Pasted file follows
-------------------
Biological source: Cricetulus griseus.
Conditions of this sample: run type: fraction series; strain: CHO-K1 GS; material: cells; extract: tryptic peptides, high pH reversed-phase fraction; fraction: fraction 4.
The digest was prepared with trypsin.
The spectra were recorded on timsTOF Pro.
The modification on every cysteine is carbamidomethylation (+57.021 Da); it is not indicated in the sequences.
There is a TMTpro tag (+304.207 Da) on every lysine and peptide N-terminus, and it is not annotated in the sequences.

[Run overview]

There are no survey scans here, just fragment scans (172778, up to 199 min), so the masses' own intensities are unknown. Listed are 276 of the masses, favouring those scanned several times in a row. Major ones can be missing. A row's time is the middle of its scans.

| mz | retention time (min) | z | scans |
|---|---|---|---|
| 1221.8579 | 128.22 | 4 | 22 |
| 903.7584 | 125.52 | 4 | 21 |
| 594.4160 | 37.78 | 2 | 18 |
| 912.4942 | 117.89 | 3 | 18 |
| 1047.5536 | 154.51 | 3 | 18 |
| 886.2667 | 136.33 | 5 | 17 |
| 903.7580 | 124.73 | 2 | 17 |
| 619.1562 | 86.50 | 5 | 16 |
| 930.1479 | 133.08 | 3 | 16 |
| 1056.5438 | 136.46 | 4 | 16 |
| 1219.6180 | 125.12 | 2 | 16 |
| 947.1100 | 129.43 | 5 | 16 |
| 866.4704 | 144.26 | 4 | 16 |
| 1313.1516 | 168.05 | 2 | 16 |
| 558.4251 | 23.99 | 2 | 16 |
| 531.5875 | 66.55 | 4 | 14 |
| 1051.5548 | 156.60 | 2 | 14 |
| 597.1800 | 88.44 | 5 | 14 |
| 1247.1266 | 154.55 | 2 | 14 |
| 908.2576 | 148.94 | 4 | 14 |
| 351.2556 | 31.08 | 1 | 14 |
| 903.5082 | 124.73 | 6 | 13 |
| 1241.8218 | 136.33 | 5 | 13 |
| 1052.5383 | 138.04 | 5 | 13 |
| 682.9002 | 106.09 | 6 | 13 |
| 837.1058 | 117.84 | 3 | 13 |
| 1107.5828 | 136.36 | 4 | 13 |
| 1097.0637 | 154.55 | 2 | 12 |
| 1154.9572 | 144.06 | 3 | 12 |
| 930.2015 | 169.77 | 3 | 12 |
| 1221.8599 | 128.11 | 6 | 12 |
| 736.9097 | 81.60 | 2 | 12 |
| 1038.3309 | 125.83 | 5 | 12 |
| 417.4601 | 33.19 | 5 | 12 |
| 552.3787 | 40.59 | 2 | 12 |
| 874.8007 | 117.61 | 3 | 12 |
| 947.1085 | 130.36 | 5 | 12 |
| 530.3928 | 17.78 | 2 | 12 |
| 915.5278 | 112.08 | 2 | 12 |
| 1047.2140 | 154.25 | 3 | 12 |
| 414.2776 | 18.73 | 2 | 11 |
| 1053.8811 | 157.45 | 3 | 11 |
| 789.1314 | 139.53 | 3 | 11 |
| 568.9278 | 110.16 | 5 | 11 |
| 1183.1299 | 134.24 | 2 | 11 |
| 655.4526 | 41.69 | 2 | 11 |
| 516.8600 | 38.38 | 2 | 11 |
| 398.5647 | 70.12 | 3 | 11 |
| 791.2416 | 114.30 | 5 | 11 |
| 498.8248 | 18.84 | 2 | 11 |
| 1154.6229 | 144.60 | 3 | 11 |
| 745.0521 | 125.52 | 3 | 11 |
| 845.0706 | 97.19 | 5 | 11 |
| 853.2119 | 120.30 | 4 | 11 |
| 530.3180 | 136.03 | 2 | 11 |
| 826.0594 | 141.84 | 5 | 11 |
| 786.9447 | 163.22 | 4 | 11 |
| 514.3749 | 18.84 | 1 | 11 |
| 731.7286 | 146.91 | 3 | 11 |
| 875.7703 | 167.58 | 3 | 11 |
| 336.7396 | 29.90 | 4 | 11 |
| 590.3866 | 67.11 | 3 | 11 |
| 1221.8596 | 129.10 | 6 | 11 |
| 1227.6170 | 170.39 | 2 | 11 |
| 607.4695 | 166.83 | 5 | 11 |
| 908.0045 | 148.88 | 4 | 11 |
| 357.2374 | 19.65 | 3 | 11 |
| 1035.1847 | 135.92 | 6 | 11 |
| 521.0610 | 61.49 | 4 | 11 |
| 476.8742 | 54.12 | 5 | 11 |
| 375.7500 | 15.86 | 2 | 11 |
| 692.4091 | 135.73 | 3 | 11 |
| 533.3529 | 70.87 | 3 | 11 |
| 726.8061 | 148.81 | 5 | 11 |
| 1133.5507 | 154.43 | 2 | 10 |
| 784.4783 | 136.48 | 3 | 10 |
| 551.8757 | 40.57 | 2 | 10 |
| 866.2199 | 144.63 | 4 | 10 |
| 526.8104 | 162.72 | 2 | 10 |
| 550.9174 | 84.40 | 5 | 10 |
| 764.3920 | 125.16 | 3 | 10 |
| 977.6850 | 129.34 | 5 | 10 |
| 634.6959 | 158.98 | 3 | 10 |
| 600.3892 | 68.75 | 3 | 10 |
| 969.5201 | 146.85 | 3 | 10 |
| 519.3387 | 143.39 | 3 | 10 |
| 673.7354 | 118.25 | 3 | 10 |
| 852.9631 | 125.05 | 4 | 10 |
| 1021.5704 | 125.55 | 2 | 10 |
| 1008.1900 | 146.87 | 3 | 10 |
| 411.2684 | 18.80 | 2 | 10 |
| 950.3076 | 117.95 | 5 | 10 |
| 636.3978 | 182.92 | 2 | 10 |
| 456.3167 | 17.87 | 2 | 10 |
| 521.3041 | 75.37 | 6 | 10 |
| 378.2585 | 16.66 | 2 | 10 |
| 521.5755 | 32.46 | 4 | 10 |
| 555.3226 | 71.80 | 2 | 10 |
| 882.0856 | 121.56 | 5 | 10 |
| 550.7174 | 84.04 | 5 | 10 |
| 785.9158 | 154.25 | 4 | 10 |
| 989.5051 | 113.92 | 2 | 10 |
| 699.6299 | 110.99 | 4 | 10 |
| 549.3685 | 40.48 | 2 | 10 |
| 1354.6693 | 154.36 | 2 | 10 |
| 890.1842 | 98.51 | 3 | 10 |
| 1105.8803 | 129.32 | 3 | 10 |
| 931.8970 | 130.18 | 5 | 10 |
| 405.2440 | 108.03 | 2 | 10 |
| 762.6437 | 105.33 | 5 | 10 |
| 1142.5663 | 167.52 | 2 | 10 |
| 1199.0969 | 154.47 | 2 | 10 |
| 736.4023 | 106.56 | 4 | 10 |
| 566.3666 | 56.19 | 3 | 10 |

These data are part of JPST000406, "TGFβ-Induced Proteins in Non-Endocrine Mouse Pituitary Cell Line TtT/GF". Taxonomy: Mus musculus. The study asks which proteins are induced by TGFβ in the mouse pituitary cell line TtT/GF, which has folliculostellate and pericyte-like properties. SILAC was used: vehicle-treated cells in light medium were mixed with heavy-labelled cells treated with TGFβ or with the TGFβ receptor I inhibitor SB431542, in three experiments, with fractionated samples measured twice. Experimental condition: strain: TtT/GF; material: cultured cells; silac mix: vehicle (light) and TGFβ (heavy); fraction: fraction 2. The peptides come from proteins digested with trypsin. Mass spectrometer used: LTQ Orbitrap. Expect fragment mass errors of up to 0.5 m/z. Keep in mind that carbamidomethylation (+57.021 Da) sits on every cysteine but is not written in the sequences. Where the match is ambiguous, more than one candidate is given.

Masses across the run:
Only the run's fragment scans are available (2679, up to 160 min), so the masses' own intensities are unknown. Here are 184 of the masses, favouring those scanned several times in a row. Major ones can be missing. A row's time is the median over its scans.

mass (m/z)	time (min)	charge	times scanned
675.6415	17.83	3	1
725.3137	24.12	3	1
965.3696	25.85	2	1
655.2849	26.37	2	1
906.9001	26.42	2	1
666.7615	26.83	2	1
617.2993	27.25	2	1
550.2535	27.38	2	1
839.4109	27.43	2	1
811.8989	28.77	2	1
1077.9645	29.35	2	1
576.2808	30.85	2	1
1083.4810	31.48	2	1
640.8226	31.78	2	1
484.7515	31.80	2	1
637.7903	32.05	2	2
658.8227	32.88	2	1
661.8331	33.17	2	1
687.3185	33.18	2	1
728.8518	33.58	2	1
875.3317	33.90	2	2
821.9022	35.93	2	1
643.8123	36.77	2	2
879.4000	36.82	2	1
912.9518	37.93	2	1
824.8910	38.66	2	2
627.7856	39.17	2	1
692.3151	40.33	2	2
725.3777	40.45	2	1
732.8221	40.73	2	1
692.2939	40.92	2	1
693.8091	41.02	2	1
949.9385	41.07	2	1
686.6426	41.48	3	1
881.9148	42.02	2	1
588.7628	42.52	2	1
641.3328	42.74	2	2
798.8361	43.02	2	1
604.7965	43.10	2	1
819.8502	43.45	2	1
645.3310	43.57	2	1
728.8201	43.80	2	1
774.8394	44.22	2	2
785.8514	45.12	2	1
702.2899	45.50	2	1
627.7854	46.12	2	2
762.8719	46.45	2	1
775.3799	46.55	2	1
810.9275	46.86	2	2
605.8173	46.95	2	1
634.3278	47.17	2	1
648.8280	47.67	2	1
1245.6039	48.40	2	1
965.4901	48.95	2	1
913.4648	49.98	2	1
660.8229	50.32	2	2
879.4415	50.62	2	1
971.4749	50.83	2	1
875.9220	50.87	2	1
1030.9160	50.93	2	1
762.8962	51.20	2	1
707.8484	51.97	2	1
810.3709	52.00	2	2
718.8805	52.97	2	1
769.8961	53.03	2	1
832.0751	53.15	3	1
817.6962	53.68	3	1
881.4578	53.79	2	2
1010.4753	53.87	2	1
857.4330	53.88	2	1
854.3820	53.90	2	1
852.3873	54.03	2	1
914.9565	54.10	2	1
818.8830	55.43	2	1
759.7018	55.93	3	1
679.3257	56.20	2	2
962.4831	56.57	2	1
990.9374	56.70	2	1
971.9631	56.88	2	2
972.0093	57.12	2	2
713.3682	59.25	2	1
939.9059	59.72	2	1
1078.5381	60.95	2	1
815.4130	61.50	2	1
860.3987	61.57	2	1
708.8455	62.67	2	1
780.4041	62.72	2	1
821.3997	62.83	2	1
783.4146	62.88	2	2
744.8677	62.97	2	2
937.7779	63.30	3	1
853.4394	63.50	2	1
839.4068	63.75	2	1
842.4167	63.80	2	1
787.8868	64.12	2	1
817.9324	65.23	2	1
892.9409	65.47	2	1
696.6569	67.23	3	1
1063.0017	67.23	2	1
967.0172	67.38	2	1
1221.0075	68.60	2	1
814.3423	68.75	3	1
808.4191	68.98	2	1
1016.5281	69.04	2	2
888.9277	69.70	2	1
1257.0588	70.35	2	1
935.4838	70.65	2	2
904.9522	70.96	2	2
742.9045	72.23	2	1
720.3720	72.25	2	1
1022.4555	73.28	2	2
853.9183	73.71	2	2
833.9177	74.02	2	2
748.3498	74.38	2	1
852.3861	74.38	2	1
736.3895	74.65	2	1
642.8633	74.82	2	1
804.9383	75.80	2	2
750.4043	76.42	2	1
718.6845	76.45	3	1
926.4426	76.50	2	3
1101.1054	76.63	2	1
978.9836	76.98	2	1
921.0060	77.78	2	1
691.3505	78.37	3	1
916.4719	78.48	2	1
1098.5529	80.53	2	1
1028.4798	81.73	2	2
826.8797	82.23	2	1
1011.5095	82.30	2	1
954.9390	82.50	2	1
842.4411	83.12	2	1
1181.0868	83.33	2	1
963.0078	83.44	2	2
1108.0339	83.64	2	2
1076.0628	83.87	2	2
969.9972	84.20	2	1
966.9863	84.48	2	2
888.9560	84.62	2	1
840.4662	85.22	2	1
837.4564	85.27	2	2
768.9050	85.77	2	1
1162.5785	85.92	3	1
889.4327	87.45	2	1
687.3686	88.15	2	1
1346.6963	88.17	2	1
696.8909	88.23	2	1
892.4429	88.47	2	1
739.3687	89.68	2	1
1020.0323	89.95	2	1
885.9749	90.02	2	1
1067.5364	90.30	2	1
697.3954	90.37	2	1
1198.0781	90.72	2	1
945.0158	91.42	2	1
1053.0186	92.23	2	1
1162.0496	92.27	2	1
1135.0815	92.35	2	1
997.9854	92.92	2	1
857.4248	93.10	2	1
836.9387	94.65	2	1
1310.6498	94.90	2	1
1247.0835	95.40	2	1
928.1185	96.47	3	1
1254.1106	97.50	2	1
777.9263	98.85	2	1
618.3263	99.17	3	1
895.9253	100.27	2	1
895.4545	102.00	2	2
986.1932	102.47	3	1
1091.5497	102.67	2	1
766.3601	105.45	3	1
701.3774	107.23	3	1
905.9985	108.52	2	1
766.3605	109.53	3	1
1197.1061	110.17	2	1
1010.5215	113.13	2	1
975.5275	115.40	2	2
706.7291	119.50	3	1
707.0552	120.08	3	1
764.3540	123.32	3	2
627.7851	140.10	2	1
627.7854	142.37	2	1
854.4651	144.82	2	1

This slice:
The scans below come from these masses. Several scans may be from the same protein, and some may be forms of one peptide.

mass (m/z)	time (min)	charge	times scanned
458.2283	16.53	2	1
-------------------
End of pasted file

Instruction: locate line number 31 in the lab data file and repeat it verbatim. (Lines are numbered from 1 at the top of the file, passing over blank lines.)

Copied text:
| 351.2556 | 31.08 | 1 | 14 |